In Anglo-Norman England, Marjorie Chibnall provides a cogent overview of the century that followed the Norman Conquest. This is both a political and a social history book, and though the emphasis is on political developments, Chibnall's approach is thematic, not narrative. Her focus is on government, administration, law, and society, not men and events except insofar as they illuminate the trends.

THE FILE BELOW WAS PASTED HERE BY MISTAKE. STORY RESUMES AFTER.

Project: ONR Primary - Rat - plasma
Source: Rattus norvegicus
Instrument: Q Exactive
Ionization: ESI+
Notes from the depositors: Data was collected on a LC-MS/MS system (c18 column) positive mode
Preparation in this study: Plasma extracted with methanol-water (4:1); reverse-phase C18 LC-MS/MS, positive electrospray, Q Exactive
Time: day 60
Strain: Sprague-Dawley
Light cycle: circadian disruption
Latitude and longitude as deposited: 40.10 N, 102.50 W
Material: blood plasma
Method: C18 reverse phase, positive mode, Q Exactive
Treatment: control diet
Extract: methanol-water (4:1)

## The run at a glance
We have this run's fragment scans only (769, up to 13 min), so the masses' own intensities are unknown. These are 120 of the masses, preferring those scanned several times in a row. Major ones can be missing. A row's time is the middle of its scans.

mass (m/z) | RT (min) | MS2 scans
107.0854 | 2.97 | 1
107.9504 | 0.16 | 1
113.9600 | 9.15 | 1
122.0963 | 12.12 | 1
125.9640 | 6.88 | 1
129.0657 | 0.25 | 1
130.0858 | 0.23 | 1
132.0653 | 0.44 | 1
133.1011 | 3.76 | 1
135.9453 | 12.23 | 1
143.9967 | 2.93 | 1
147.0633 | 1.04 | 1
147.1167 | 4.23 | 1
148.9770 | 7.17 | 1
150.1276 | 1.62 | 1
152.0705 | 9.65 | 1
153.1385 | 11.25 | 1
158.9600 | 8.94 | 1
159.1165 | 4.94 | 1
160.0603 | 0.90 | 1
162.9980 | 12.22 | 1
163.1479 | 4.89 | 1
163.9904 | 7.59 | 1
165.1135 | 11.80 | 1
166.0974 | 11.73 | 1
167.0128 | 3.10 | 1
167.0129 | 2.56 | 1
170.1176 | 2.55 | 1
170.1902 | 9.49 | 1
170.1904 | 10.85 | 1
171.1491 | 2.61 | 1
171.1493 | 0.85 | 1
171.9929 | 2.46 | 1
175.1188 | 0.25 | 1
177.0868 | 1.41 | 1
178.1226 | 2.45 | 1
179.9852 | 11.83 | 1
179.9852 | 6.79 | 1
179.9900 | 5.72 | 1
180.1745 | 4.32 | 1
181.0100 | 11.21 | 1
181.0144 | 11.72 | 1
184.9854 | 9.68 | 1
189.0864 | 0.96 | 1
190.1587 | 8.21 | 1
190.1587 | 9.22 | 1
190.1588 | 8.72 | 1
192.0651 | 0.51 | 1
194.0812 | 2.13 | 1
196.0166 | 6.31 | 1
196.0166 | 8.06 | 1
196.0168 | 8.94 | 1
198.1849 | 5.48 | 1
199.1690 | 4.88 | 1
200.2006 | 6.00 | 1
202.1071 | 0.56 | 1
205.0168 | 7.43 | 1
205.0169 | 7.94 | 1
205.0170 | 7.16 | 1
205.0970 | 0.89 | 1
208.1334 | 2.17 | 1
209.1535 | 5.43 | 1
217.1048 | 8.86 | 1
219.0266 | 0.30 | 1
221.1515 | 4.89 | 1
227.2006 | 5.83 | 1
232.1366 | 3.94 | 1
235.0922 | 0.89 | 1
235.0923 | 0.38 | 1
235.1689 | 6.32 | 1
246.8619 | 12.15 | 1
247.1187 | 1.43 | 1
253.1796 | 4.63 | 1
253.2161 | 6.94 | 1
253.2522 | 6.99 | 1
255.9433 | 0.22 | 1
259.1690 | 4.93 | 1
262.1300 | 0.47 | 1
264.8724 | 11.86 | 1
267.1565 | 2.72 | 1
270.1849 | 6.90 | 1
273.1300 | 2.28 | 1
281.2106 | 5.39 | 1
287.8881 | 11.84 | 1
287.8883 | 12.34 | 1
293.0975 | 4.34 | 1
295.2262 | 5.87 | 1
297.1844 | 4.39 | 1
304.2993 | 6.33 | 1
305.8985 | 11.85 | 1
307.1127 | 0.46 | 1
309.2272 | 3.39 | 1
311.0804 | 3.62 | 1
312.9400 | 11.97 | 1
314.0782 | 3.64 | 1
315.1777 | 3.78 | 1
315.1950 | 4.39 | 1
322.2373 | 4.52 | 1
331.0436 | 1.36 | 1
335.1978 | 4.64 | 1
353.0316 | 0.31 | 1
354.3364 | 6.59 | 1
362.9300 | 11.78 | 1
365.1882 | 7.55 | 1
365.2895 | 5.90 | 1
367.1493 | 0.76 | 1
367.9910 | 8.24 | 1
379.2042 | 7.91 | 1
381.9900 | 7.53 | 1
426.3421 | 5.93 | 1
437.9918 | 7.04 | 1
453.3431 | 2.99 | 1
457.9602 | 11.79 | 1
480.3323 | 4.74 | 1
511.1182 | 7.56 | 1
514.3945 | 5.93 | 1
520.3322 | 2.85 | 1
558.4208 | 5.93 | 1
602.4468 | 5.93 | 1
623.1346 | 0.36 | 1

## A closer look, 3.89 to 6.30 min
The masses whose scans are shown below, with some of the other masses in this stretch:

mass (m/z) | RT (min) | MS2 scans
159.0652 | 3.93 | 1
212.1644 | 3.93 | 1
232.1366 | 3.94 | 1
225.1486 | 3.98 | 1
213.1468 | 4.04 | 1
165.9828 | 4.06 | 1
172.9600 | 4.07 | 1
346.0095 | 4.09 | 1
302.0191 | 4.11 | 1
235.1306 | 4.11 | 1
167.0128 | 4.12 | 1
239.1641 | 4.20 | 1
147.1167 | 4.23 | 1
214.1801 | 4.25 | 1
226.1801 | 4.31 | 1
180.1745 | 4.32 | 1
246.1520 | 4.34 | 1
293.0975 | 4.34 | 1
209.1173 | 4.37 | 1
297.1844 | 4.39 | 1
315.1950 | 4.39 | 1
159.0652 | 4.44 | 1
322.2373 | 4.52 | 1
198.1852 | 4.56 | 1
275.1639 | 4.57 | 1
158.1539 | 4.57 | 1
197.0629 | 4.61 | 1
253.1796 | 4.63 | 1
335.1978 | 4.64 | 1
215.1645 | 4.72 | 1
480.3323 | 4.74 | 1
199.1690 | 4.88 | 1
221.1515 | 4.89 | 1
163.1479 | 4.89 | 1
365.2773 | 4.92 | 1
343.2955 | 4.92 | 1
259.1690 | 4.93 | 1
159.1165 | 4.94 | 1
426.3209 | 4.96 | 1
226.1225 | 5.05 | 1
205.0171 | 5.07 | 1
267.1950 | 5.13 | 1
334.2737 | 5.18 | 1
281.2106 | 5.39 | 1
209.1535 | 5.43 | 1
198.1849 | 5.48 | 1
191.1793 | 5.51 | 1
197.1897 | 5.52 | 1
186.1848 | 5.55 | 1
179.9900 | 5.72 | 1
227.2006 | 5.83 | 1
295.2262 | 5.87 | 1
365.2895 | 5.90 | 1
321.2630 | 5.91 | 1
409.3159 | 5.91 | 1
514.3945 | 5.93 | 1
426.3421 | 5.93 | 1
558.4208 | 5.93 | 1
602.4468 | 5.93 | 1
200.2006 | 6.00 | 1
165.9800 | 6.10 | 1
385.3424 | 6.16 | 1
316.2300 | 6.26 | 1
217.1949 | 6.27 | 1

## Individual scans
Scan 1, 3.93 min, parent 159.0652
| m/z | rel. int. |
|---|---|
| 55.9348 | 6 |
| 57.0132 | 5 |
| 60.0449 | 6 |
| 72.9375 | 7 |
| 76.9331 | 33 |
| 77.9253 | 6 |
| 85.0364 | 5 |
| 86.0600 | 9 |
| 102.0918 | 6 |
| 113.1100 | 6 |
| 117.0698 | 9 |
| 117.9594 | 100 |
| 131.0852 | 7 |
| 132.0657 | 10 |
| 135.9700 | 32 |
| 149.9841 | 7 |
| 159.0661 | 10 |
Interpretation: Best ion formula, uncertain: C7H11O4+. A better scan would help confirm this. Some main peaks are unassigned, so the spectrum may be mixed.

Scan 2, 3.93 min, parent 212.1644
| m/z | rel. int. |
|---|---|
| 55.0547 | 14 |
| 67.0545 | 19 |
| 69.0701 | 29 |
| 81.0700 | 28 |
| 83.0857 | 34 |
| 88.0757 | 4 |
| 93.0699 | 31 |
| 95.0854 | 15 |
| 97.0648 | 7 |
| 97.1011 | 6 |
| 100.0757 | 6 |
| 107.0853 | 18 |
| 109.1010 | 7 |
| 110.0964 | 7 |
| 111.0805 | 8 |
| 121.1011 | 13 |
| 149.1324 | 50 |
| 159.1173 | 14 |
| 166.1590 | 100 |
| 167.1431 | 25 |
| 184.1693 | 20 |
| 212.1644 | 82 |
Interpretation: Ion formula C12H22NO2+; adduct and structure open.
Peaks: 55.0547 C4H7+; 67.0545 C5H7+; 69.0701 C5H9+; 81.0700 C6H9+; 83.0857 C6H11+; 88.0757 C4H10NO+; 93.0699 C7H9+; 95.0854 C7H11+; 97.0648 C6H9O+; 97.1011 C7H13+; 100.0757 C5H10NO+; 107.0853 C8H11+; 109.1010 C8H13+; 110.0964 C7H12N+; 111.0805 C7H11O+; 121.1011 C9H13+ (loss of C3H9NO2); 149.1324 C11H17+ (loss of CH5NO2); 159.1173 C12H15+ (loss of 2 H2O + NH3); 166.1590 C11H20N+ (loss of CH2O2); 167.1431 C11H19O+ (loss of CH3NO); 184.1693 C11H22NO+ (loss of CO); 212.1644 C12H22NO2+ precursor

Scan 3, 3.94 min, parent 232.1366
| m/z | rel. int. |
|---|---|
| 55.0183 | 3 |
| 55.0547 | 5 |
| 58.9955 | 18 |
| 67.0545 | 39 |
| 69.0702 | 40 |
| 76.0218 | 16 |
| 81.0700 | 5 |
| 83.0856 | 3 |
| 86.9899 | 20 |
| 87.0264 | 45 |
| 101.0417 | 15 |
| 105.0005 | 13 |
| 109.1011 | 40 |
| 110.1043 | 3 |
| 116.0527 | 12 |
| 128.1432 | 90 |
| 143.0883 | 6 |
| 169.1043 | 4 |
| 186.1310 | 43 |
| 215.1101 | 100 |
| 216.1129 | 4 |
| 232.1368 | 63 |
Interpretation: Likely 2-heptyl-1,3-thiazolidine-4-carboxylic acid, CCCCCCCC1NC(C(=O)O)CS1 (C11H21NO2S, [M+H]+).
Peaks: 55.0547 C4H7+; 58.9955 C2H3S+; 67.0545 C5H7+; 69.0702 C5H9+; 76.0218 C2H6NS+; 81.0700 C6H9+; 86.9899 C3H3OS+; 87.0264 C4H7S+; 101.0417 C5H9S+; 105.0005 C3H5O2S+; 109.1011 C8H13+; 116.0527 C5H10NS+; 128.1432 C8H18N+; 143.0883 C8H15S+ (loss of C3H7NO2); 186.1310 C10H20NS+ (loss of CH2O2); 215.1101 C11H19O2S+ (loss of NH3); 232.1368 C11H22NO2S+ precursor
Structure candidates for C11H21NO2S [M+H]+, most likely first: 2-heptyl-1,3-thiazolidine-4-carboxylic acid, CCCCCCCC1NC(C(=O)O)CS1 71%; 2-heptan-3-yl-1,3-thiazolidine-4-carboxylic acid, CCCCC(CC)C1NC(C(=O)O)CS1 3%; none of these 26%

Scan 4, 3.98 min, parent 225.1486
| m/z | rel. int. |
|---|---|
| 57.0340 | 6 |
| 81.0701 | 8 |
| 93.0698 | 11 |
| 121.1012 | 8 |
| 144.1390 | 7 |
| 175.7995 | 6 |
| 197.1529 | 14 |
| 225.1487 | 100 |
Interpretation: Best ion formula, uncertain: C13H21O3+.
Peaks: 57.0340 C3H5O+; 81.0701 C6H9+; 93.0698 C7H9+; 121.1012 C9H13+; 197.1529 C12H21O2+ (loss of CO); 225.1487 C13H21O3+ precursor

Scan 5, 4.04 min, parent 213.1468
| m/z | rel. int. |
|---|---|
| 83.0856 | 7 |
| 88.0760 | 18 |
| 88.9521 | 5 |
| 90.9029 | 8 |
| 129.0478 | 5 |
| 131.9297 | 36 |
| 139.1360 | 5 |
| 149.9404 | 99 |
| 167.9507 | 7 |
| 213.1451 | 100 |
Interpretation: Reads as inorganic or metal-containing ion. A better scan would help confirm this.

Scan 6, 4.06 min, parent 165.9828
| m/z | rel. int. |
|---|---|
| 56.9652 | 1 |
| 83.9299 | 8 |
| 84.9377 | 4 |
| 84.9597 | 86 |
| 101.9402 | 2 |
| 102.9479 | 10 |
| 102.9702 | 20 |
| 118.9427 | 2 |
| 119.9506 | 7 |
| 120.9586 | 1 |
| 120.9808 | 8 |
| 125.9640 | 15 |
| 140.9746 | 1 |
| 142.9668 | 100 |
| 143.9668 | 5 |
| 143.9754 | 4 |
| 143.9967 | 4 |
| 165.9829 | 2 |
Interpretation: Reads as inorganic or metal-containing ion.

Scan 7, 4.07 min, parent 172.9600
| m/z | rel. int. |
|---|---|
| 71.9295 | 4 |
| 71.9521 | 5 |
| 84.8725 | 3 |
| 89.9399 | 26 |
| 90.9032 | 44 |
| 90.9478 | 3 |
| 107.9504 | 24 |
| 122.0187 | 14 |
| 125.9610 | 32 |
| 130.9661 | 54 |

The 1066-1166 period was one of fusion between Anglo-Saxon practices and Norman imports, especially related to feudal structures. It was an important period in that it gave rise to features in government and society that were to have an extremely long impact on English history: the dispersion of baronial honours, for example, the need it implied for recourse to royal justice, and their significance in later bringing about the negotiations of Runnymede and Magna Carta. At the same time, 1166 was the year of the Clarendon assize, sparking Henry II's legal reforms, themselves a significant new start, so that the 1066-1166 century makes a neat period of study. Anglo-Norman England is an excellent textbook and an interesting work for anyone interested in the historical roots of the British political system.